Former wrestling coach will be missed

Rex Whitlatch inspired Red Devil wrestlers with his love of, dedication to the sport

By Pamela Lannom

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What did coaching and teaching mean to the late Rex Whitlatch?

Everything, his wife, Nancy, said.

"Coaching and teaching came first. I came second. The kids came third," she said. "He took so much pride in his job and coaching and wrestling and everything."

The two met when they were in their teens, when Whitlatch was competing on the high school team.

"It's all I ever knew," she said.

Whitlatch, a husband, father and legendary coach, passed away Oct. 2 at age 84.

Whitlatch made a name for himself as a high school wrestler, winning the state title as a sophomore (see sidebar). He also experienced success wrestling at the University of Illinois, and had a confidence that impressed Jeff Tolbert, a 1978 graduate who wrestled under Whitlatch. Tolbert shared a story about his former coach that he said has been verified.

"When he was a sophomore at Urbana (High School), he qualified for the state tournament," Tolbert said. "They had the brackets up before the tournament with all the athletes. He wrote his name in - before the tournament - as champion.

"I remember asking him, 'How could you possibly do that? What if you would have lost?'

"He said, 'Jeff, it never entered my mind that I could possibly lose. That's the kind of confidence you have to have.' "

Whitlatch inspired those he coached to give the sport the love and hard work he believed it deserved. Tolbert said that while his own high school career wasn't that stellar - he placed just once at state - he carried Whitlatch's influence with him to college. He earned a wrestling scholarship to Purdue, was captain of the team his junior and senior years and earned the MVP title three times.

"No one expected that I would go on and do something in college," he said. "I felt Rex pushed me in that direction."

Jim Zajicek, who had Whitlatch as his assistant coach his last two years of high school, couldn't say enough good things about him.

"He was just a great man," said Zajicek, who has known Whitlatch since he was 5. "He was a man of few words and when he did talk, there was impact behind what he said."

Whitlatch's appearance could be deceiving, Zajicek noted. He was a small man who had white hair from the time he was in his 20s. But he was tough as nails.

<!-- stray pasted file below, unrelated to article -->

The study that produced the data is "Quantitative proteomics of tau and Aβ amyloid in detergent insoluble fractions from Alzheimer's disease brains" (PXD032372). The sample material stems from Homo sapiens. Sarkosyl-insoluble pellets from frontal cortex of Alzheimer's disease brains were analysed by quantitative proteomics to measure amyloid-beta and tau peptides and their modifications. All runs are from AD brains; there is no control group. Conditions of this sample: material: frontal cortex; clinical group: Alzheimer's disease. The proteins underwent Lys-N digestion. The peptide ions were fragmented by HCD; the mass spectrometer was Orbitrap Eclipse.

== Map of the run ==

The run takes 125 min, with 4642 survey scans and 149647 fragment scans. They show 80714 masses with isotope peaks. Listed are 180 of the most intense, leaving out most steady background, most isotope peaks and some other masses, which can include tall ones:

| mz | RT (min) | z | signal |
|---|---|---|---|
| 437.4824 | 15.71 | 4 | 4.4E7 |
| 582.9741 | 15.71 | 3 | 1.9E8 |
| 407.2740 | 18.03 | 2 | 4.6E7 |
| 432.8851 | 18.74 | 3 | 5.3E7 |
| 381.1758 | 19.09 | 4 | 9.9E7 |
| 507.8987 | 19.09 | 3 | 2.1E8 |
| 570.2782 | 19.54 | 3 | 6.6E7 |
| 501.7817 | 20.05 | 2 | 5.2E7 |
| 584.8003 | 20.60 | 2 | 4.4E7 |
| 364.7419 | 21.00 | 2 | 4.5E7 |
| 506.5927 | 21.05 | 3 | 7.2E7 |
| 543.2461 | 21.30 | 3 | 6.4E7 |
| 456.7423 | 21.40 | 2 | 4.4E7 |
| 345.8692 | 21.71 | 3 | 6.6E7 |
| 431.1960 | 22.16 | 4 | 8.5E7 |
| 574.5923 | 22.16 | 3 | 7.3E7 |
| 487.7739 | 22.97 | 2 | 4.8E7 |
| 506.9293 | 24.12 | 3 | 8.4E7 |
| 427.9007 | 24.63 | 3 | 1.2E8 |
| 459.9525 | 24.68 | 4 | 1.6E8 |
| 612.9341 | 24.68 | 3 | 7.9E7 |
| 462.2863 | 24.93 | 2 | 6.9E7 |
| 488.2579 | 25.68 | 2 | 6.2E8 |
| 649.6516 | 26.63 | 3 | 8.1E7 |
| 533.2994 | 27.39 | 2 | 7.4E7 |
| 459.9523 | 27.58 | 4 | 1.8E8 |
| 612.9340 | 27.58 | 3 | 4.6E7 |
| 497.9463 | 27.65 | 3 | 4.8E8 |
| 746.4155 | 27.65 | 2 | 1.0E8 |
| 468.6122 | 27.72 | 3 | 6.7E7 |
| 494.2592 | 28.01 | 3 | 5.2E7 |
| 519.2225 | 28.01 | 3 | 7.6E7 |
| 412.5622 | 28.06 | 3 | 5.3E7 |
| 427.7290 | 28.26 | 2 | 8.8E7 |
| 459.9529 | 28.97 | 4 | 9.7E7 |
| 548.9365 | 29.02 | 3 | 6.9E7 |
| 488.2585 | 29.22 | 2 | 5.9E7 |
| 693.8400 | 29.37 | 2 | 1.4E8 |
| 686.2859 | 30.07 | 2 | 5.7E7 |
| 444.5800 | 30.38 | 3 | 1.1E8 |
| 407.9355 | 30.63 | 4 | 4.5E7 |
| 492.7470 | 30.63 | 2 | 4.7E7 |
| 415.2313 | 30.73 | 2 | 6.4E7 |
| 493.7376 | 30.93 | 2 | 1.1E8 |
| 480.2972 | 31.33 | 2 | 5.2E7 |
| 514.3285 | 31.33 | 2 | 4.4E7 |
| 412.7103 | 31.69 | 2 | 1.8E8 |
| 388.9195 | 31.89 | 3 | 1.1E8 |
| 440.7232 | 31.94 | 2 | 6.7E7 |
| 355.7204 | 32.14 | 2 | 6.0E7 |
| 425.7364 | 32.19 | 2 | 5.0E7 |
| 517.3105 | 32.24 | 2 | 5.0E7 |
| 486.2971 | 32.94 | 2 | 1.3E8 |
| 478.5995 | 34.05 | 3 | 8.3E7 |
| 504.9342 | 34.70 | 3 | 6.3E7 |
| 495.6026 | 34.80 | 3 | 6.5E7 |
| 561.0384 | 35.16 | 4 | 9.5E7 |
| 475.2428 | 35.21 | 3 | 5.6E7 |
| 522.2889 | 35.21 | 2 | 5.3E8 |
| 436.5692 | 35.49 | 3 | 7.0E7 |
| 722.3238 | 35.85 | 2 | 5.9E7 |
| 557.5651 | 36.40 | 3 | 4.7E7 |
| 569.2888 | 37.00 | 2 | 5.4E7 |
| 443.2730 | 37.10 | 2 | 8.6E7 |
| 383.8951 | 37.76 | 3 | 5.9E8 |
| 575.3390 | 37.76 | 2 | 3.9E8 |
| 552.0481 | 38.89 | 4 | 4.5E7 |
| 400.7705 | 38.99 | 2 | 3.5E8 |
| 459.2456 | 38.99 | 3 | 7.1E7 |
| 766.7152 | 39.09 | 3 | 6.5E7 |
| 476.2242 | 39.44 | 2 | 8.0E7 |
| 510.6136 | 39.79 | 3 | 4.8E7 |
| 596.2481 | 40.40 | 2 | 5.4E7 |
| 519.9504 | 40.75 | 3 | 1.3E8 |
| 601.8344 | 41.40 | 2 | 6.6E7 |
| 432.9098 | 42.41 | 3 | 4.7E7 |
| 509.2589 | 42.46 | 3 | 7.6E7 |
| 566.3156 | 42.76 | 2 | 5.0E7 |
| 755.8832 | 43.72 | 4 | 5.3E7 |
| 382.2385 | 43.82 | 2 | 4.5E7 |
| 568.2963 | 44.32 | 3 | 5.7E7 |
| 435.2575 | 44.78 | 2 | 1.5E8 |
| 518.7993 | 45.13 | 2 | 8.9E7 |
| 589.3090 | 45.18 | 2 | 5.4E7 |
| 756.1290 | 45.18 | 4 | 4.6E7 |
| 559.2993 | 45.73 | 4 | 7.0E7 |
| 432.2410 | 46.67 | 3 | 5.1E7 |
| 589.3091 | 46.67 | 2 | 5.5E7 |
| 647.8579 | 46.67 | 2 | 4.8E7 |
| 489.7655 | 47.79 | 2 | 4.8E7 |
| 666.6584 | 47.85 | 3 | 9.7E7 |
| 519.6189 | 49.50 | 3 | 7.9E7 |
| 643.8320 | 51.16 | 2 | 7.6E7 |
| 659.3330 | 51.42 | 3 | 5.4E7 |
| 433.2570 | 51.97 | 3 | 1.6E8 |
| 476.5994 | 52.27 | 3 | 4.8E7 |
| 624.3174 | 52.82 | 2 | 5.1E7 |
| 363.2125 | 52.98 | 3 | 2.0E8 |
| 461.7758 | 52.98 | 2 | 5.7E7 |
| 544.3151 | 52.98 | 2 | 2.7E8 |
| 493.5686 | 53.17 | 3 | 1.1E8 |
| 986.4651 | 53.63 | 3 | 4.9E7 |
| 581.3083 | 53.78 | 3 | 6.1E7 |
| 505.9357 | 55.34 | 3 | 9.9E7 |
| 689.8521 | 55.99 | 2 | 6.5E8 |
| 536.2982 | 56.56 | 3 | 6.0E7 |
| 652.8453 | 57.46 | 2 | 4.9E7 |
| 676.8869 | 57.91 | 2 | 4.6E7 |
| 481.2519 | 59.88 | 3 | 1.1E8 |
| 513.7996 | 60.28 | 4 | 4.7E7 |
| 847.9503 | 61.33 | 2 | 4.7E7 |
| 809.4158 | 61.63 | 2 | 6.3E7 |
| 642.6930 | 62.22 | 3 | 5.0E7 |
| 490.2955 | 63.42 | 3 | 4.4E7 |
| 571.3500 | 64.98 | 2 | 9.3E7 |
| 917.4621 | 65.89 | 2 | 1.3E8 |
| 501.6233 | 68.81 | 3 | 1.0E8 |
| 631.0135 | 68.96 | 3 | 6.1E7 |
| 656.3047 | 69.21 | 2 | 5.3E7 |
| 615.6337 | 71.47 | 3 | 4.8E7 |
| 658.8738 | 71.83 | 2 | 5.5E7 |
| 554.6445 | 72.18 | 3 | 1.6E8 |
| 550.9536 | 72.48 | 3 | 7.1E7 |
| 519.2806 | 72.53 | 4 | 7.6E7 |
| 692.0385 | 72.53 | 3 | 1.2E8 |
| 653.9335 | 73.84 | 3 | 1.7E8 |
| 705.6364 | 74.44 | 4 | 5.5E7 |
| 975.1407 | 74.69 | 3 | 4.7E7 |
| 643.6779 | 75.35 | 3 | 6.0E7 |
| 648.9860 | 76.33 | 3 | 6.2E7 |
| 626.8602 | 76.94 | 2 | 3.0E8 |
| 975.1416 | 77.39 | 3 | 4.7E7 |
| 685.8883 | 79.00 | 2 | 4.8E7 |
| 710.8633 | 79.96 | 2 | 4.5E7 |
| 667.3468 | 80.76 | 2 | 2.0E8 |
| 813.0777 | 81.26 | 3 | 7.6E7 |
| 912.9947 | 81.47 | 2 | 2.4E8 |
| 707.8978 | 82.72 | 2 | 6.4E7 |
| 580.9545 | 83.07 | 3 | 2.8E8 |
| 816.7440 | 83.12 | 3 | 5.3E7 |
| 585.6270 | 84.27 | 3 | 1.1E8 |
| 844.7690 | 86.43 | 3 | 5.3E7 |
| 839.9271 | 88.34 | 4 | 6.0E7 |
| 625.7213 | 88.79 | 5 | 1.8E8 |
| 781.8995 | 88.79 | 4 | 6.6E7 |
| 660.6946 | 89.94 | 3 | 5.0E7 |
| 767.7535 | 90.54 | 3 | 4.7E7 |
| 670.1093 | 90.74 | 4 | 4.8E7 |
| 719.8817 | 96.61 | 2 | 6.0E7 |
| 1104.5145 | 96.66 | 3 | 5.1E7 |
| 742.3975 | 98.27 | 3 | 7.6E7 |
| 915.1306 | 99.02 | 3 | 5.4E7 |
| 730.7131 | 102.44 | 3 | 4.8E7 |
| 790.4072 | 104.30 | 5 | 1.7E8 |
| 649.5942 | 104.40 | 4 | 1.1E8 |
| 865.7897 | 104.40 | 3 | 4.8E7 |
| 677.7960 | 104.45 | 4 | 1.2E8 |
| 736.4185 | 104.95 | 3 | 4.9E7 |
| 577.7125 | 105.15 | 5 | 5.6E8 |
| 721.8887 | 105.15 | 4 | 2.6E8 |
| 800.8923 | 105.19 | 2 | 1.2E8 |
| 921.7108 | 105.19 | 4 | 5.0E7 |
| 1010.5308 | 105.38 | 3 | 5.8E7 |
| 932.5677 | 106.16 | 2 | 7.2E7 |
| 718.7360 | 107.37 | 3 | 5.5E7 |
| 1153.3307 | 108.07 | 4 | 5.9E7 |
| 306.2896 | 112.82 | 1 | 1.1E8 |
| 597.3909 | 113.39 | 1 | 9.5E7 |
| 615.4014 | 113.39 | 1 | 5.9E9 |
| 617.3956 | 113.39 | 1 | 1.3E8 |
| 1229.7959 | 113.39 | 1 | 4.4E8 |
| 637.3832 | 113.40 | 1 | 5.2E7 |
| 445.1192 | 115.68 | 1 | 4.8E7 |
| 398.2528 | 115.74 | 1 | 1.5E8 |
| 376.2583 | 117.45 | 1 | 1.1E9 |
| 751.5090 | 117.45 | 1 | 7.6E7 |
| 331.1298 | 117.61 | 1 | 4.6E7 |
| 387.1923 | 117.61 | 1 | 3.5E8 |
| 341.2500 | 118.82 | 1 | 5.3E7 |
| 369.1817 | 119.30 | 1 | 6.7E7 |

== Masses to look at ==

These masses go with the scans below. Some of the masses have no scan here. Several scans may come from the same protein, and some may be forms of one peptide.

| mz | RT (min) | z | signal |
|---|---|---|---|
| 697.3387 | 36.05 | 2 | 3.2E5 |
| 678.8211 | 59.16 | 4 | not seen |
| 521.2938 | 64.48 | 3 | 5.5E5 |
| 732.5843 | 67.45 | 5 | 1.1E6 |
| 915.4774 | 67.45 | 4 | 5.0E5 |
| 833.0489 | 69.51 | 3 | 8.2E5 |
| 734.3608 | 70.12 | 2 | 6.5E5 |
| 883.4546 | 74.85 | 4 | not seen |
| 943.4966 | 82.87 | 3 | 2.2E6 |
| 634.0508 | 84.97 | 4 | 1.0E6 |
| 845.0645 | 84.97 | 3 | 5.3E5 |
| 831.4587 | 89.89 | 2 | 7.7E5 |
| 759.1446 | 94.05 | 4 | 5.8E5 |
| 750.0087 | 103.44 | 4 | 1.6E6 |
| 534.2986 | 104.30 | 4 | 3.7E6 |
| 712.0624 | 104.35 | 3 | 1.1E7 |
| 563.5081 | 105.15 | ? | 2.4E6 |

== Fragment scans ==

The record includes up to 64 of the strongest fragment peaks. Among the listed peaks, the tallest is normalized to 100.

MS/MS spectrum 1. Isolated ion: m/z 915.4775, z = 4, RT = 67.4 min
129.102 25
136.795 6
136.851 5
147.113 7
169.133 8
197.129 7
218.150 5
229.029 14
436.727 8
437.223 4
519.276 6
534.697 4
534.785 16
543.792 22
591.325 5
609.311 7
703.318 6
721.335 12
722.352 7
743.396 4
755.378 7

"Even if you were 100 pounds heavier than him, you didn't want to mess with him," Zajicek said.

Zajicek, who went on to become the head varsity wrestling coach at Central from 2002-09, said he admired Whitlatch's ability to lead quietly.

"The discipline he had to be able to sit in a corner and not yell like a maniac was something I don't know if I ever fully learned," he said. "I had a lot of respect for it as a wrestler and then as a coach."

Zajicek's older brother, John Allen, had Whitlatch as his head coach for the three years he wrestled on varsity. He was most impressed by his coach's dedication to the sport.

"He lived it," Allen said. "He had a pretty successful career of his own and tried to pass that on.

"He seemed like he got to know everyone and probably coached everyone a little differently, like a good coach does," he added.

Whitlatch had relatives in Champaign and was a regular spectator at the state wrestling meet.

"He would visit the relatives, but he was really coming to watch wrestling," Allen said.

He watched all three of Allen's sons - Jack, Brian and Matt - compete there.

"It was touching," Allen said. "It's kind of cool how everything went full circle."

Nancy said her husband was a great provider who wouldn't take no for an answer and who applied himself to any task he began.

"Everything he did, he studied up on," she said. "He was a great woodworker."

The two moved to Colorado after he retired, initially living in a cabin in the mountains in Tin Cup.

"His dream was to spend a year there," Nancy said. "I agreed to one year and stayed six."

They ultimately moved to Grand Junction 170 miles away, but Whitlatch continued to spend time in the cabin until he could no longer drive there, Nancy said.

Allen said he remained in touch with Whitlatch until the end.

"He'll be missed," Allen said. "He was a good guy."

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Pamela Lannom is editor of The Hinsdalean